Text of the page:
Disclaimer: RICE does not endorse or support any political party in Singapore.
Last night at 8 PM, we finally got some hot, intense, policy-on-policy action between 4 of our leading politicians. All it took was a global pandemic and a CB for the sparks to fly at long last.
Was it brief, awkward and unsatisfying? Perhaps so, but a nation reaching CPF-withdrawal age will take what it can get. Here are some of the highlights:
Mr. Francis Yuen cited the 400,000 foreigners employed in PMET jobs* and wants to ‘slow it down’. CSJ flat-out said: “We got to stop this foolishness where we continue to bring in foreign workers, especially foreign PMETs”—because they serve only to lower local wages for the benefit of companies profit margin. Only the WP’s Jamus Lim abstained, focusing instead on the GST.
Minister Vivian Balakrishnan countered their arguments point-by-point, but there was no stopping the piling on. The debate returned again and again to the PMET-foreigner issue in the second segment.
*MOM has since addressed some of these claims, which you can read here.
As an SME employee, I can safely surmise that most SMEs are getting a fair amount of help from the government. We can debate the nuts-and-bolts of whether Jamus’s Import-Export Bank is better than Vivian’s skills-focused approach, but there’s little real dissent on this issue.
Whether or not you agree with the PAP’s policy of ‘growing the pie so everyone can have a larger slice’, you should be impressed by Vivian Balakrishnan’s ability to pull these random stats from memory. If nothing else, our education system has triumphed in the art of turning men into Wikipedia servers.
The opposition candidates seem to share these concerns. WP’s Jamus emphasized that: “We don’t just want jobs, but we want good jobs which enable workers to work with dignity.” PSP’s Francis Yuen echoed this sentiment when he made a distinction between temporary jobs like “digital ambassadors” and the “lifelong careers” Singaporeans need.
It does raise the question: how many of these jobs are traineeships and internships? Are they anything more than a Keynesian stop-gap measure? Will there be high turnover for the 25,000 private-sector jobs when government funding runs dry?
Is the phrase tattooed unto the PAP member’s lower back during initiation ritual? Are they religiously obliged to say it at least 5 times a year like Catholics saying hail-marys? Their undying love for this cliche truly boggles the mind.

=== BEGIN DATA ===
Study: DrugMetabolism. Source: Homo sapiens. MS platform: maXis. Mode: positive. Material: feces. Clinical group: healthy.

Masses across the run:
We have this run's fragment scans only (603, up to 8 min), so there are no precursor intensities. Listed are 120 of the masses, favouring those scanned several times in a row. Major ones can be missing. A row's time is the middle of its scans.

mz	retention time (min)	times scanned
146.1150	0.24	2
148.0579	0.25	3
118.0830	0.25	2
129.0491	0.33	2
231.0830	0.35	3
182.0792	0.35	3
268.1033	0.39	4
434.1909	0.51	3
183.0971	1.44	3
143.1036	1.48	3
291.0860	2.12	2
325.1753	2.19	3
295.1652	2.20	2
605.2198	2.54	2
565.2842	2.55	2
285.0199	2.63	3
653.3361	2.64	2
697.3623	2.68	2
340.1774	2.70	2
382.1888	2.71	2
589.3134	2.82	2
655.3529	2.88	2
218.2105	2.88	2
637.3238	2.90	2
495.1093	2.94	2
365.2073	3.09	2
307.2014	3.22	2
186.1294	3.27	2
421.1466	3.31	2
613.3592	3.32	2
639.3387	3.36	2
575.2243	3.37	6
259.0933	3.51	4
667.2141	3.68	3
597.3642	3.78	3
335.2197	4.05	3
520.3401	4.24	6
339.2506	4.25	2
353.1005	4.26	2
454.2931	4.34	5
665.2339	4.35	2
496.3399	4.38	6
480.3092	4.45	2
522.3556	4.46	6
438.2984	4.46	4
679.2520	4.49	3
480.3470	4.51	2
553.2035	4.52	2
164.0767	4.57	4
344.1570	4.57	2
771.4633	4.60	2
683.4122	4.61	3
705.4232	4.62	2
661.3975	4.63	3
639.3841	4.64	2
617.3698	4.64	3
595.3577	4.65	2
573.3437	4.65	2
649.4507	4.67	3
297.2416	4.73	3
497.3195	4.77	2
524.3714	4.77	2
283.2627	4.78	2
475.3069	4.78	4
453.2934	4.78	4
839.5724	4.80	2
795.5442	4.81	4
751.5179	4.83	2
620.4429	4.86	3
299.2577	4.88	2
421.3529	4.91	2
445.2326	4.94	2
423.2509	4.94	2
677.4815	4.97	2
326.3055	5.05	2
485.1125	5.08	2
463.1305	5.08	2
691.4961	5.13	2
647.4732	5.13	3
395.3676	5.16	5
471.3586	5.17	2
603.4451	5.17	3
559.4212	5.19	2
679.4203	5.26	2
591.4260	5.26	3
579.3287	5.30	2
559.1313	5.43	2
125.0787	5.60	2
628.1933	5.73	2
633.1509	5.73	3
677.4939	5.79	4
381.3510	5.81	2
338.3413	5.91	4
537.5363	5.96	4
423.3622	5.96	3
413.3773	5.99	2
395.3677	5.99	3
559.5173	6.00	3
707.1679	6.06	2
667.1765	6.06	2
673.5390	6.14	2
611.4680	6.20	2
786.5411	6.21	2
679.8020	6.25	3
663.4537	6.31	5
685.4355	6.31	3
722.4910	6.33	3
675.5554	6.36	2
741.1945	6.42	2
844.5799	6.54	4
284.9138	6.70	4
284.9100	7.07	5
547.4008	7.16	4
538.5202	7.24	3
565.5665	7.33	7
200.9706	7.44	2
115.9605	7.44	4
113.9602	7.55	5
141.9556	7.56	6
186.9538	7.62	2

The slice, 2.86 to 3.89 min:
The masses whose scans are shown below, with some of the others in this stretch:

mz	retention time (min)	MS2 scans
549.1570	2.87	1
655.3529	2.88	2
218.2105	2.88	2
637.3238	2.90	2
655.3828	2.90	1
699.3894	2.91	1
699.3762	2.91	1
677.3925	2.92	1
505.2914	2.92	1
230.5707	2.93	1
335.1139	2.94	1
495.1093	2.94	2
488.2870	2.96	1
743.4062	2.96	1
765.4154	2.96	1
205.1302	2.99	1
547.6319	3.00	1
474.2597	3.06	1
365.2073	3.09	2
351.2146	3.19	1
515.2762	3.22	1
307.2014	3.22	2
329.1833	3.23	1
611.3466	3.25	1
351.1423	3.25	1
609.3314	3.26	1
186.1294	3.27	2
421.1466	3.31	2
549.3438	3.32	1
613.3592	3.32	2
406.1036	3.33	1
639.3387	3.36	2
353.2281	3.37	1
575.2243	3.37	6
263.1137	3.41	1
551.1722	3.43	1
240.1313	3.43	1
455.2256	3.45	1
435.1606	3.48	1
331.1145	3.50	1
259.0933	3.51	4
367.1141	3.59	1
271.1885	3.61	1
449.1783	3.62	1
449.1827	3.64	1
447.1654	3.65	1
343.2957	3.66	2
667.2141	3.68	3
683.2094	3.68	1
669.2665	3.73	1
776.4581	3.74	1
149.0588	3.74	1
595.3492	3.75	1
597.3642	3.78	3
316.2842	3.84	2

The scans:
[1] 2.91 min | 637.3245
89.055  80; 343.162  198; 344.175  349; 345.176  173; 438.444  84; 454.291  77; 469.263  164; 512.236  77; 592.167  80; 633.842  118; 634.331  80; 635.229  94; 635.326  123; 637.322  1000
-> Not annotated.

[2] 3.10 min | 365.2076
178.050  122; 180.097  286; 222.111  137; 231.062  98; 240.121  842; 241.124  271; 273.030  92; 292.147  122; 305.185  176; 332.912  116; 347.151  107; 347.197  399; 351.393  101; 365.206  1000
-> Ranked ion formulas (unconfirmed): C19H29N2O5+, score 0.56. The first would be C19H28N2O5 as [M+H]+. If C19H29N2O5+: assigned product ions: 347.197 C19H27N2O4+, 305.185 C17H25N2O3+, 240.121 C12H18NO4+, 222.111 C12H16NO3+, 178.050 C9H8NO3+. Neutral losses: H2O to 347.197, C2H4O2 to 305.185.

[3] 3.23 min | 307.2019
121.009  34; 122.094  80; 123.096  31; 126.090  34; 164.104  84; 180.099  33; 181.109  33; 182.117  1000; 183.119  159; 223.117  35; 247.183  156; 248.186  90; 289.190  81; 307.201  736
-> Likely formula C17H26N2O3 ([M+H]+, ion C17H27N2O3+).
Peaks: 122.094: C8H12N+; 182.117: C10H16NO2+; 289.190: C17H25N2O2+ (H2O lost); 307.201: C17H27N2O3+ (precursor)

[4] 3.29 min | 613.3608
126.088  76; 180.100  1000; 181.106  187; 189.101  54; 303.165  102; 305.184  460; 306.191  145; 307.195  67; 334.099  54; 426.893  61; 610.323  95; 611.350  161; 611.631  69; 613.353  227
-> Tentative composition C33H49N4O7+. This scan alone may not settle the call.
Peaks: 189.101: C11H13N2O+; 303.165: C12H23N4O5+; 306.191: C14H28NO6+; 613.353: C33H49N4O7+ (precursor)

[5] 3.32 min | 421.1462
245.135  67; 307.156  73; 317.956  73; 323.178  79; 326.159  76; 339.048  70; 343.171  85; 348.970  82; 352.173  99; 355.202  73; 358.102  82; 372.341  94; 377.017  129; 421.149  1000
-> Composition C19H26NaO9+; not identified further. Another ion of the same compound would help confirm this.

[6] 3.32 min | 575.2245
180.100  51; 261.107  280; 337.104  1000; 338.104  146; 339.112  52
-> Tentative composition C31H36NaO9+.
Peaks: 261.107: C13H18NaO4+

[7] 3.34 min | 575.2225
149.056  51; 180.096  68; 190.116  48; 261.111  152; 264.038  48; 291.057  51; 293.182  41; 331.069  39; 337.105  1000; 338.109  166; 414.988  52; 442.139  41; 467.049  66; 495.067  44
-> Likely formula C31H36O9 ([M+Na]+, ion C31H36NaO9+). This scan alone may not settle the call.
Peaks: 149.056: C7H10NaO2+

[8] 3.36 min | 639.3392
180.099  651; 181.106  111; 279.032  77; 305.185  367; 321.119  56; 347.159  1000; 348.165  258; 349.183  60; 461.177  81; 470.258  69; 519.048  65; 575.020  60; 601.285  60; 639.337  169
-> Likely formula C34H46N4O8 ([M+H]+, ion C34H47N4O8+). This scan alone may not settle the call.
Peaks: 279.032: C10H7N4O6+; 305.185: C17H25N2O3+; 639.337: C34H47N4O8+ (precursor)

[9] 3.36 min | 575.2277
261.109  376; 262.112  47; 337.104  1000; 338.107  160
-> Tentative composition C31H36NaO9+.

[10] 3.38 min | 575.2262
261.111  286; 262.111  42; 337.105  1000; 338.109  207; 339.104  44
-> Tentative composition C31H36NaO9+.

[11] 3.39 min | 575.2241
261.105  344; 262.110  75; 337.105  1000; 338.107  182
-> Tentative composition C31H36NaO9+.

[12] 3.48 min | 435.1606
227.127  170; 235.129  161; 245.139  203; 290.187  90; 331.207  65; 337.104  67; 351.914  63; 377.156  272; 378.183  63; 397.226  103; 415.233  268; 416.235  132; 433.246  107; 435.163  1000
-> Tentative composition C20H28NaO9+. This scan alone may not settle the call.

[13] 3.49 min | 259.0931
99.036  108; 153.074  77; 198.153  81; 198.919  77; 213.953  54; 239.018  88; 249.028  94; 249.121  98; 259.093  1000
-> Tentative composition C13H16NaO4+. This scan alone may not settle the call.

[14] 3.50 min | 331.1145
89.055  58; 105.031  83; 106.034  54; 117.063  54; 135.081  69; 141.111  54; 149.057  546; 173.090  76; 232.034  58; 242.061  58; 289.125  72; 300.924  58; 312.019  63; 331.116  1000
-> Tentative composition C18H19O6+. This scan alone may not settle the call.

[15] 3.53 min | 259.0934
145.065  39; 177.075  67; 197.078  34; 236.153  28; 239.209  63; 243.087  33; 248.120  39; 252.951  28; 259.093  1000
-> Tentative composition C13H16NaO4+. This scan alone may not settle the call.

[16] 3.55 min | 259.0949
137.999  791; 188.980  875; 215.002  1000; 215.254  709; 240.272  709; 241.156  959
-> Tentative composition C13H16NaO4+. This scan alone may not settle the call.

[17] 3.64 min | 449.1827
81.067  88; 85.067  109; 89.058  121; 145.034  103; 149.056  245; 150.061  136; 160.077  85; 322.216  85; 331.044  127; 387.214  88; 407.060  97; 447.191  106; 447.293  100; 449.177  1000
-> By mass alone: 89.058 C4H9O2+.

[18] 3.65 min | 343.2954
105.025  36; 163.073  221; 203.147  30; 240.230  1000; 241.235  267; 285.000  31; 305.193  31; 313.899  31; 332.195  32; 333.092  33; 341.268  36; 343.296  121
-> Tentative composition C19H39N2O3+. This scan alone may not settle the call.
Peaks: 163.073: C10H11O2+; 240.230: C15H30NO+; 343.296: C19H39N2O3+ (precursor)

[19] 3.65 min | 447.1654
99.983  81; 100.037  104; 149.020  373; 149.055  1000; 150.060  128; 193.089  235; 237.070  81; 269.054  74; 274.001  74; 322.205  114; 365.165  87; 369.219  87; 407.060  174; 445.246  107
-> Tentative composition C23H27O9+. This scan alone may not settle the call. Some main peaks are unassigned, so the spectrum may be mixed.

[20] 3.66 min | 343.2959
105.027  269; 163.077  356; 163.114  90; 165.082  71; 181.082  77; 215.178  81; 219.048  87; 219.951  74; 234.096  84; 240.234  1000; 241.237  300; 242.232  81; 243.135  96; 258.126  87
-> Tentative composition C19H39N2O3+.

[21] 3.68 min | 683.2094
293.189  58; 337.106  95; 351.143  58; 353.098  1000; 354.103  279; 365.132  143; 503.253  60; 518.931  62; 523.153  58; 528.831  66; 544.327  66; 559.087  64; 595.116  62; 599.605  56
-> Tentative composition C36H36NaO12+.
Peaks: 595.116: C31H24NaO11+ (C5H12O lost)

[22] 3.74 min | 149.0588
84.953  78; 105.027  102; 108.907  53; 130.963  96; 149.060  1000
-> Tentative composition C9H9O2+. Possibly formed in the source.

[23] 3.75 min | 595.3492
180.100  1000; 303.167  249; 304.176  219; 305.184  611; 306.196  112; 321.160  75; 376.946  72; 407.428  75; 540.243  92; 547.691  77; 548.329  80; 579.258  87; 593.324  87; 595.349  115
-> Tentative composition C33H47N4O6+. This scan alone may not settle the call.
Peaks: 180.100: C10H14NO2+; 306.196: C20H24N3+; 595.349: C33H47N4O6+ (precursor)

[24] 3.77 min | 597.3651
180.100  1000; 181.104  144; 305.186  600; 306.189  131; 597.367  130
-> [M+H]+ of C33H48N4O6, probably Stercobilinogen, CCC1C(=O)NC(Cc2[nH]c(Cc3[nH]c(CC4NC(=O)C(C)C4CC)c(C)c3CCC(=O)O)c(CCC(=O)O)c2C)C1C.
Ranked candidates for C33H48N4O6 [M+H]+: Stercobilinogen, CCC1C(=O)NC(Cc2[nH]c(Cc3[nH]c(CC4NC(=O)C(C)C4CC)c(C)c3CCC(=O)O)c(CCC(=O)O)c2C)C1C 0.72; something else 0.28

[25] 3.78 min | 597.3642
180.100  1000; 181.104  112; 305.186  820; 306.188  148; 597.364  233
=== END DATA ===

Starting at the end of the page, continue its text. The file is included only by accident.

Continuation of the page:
Our Foreign Minister did not really answer this question to anyone’s satisfaction. CSJ’s point was completely ignored, and he was saved by the bell before he had a chance to really tackle Jamus Lim’s thorny efficacy question.
First, there was the pre-debate selfie. Then, it was the affability and ease with which they addressed each other. They broadly agreed on most of the issues. Even when they did not, they gazed deeply into each other’s eyes, perhaps imagining what it would be like if politics had not made them star-crossed lovers …
Who’s right in the case? Here’s the Mar 29, 2019 report that Chee Soon Juan was referring to so you can decide for yourself: https://www.straitstimes.com/singapore/sporeans-must-remain-open-to-foreigners-says-heng
Income inequality is a problem. Social mobility is a problem. Vivian Balakrishnan making more money than your average uncle is not the real problem.
Bringing up cardboard aunties and Minister salaries in the same breath is the sort of shit you’d expect to see on a slow day in the ST comment section–below Peter Lim’s latest keyboard malfunction. Sure, it’s the symptom of a larger problem, but why turn a serious issue into a lame personal attack?
Say what you want about economists or the WP’s fairly limited ambitions, Jamus’ carte blanche was a really elegant way to avoid that old, boring, technocratic phrase: accountability.
It just goes to show: we’ve been really missing out all these years. Not all debates turn into ‘political theatre’, and an occasional trip to the theatre is anything but intellectually fruitless.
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